Your view of how the LTA charge falls out of self assessment seems ... off. My reading of things is that you would declare £50k (say) on SA101 as subject to the LTA penalty at BCE5, and also show that the pension administrator had paid £12.5k (say) from the pension to cover the 25% LTA charge, leaving you nothing more to pay. Assuming you don't actually withdraw it, but just leave it in the pension, this £50k or whatever excess over the LTA doesn't feed into your actual income for the year, so no double-dipping by HMRC, and no push into higher tax brackets. The way the LTA charge works is: 25% on the amount over at BCE, and then normal tax on the remaining 75% when actually withdrawn (which may or may not be contemporaneous with the BCE).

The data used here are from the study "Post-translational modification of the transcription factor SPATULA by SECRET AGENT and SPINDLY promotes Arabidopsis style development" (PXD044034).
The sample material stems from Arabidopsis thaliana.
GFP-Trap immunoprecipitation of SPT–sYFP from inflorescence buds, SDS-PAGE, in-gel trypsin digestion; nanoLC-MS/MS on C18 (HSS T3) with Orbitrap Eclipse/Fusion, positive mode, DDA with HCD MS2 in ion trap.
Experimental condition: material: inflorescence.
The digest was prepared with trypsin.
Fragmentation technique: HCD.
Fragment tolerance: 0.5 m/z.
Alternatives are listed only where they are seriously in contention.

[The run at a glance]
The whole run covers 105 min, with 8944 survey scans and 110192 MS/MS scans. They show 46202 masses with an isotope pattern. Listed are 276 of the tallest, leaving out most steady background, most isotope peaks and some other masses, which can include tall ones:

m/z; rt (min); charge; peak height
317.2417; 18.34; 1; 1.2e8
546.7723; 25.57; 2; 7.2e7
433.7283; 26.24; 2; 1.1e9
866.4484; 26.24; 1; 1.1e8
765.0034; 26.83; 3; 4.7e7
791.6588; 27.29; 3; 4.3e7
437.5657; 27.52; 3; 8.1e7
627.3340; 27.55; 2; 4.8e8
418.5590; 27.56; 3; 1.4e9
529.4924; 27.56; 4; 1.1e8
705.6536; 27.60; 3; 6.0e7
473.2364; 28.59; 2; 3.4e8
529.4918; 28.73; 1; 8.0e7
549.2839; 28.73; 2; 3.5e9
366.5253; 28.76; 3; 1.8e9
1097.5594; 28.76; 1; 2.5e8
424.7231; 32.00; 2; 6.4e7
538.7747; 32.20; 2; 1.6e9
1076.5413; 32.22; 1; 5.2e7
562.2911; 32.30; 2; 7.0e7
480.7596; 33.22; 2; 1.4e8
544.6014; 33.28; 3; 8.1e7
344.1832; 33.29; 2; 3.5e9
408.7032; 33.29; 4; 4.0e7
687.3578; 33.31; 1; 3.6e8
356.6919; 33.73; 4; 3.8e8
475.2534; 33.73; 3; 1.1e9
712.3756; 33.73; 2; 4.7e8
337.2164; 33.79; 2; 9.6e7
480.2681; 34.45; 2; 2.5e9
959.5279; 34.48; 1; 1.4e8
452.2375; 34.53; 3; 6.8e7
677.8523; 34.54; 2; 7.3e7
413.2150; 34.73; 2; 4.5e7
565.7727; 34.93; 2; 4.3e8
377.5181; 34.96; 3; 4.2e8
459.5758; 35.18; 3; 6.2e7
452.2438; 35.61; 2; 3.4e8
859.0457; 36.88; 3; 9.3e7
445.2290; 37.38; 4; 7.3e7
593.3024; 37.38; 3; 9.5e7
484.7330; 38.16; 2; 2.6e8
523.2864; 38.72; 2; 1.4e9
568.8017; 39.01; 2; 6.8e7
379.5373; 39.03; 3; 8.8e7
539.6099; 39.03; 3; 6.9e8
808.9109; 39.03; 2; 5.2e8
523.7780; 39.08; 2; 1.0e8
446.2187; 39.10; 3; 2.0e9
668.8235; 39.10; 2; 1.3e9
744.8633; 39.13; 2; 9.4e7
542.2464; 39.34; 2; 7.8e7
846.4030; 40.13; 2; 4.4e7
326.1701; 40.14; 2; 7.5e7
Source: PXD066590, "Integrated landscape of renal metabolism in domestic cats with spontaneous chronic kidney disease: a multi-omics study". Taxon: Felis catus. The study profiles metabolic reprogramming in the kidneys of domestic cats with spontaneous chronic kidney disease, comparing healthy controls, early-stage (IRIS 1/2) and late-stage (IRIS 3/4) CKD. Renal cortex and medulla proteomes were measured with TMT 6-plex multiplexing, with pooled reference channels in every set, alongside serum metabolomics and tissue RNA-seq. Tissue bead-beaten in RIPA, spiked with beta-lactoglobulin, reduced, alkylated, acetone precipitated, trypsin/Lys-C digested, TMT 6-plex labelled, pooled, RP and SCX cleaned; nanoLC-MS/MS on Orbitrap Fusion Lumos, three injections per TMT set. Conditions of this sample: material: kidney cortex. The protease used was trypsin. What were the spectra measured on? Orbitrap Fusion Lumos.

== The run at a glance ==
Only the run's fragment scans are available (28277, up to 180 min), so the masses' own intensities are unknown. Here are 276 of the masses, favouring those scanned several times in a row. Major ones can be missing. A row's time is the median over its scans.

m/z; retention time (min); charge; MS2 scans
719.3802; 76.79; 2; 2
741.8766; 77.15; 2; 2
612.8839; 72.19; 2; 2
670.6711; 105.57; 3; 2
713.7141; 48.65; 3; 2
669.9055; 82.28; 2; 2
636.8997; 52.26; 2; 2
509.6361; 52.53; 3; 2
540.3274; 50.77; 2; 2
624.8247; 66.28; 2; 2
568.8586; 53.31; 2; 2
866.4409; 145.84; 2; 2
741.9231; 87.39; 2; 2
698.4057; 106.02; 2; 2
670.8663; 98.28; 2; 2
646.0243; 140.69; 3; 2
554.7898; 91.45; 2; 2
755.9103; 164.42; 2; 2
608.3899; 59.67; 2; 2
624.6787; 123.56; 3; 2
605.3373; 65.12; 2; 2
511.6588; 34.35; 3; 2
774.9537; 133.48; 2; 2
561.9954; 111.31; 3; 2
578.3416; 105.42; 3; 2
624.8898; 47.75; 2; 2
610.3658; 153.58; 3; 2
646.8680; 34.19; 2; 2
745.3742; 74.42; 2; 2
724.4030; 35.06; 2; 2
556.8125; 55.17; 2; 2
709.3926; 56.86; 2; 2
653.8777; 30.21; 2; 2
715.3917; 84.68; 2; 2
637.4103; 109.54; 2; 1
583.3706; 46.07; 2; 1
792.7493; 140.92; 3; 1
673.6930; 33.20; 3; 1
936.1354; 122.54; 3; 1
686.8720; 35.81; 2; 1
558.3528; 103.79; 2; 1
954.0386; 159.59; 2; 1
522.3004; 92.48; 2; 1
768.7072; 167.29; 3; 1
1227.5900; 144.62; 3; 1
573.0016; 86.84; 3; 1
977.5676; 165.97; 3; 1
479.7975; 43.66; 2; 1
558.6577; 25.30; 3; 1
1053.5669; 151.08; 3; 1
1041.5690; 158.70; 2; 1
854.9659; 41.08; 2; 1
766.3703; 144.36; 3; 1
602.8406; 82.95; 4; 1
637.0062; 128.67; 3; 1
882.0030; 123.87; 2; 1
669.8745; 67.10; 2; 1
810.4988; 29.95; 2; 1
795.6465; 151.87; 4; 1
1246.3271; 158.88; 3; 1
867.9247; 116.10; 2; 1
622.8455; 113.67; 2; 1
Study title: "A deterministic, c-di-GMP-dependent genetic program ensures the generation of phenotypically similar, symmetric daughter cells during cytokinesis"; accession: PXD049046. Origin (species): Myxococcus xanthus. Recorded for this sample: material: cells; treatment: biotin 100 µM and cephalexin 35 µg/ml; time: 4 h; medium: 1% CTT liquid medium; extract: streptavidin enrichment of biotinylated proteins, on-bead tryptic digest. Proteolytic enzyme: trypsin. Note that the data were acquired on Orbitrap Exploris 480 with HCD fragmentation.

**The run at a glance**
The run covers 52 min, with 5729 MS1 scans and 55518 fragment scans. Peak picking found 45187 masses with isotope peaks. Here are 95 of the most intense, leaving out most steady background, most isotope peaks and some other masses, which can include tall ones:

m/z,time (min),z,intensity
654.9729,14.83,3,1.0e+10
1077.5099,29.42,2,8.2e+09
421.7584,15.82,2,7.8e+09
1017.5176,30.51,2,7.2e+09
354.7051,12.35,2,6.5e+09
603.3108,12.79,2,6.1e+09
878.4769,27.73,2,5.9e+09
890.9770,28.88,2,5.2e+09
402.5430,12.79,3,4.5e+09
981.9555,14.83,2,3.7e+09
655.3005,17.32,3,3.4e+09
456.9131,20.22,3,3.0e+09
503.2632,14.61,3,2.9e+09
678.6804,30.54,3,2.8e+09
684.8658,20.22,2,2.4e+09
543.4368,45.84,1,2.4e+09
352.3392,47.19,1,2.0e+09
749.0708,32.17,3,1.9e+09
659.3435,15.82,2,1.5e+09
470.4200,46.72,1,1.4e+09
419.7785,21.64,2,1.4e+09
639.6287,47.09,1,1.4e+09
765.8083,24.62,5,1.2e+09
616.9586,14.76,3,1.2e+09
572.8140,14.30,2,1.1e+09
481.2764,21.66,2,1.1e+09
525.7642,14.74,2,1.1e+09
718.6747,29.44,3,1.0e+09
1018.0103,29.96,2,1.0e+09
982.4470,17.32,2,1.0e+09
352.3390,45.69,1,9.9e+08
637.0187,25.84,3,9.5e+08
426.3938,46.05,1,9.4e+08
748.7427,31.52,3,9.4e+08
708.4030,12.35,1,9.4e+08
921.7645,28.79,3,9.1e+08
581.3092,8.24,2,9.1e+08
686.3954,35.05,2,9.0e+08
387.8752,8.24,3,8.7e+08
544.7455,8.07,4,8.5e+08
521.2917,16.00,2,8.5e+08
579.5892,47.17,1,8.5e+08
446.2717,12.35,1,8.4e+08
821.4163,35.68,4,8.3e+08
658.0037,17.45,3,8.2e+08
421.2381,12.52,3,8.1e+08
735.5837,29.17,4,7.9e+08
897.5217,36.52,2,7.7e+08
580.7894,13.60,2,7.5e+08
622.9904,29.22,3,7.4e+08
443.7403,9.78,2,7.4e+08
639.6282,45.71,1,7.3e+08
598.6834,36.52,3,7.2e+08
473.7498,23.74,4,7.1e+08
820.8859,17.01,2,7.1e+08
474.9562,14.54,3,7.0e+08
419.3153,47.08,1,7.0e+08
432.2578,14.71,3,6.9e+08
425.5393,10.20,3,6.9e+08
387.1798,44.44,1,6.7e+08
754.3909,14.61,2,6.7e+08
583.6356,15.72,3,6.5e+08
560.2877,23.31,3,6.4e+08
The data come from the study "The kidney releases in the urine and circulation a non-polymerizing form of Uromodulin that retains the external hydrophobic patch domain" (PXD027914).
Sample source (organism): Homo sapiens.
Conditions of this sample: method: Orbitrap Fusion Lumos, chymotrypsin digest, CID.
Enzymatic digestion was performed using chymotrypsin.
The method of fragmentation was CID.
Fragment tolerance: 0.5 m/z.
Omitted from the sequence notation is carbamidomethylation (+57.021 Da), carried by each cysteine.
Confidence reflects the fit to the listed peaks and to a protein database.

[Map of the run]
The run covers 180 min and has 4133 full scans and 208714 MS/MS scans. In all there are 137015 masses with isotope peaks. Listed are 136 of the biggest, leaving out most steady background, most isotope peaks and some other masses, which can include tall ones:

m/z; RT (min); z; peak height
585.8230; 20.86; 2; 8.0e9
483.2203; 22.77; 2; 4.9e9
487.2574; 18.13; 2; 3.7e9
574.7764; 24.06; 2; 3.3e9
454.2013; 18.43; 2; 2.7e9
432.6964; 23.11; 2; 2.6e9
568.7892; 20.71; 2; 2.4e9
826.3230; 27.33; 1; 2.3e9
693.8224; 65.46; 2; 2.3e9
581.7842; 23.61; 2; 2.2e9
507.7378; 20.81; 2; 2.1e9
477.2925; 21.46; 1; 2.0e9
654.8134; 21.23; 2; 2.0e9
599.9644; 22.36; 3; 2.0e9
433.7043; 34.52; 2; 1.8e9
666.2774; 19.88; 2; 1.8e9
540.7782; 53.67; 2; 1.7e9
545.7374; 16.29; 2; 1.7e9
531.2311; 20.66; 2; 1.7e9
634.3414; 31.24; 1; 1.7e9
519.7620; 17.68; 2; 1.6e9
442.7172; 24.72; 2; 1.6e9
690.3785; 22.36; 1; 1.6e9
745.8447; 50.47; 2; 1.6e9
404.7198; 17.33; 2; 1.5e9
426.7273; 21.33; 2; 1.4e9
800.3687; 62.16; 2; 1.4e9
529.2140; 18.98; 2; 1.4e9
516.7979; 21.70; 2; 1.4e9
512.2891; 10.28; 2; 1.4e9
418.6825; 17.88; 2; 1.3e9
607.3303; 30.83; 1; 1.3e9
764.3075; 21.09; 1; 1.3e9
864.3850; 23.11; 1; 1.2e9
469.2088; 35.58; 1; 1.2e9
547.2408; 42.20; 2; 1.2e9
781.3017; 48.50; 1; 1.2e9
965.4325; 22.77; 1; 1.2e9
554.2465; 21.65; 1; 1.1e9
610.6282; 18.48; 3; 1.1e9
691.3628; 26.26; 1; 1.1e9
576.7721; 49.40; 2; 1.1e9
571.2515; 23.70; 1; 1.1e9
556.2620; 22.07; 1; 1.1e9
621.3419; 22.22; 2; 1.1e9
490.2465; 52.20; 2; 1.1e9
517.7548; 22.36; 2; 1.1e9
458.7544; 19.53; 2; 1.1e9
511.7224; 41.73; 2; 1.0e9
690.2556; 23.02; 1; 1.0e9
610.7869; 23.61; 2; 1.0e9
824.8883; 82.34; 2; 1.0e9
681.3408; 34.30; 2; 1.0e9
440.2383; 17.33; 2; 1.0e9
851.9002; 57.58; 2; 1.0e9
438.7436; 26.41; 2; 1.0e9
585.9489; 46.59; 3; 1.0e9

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Re: Life Time Allowance and additional tax

#323301

Postby taken2often » July 2nd, 2020, 4:23 pm

Reply to Ted Swippet. Thanks for your message

As I have no ISA allowance left I would have to buy in my Taxable account. Not so good

If there is no extra tax to pay why put it in the SA101. My accountant thinks I may be right. Most people would like to think that the 25% is a one off but HMRC are sneaky.

Regards

Bob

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Re: Life Time Allowance and additional tax

#323369

Postby TedSwippet » July 2nd, 2020, 7:23 pm

taken2often wrote:As I have no ISA allowance left I would have to buy in my Taxable account. Not so good

I agree that an ISA would be the ideal place for it. However, your tax rate on gains inside a pension that is above the LTA almost certainly exceeds your tax rate even on a plain unwrapped account.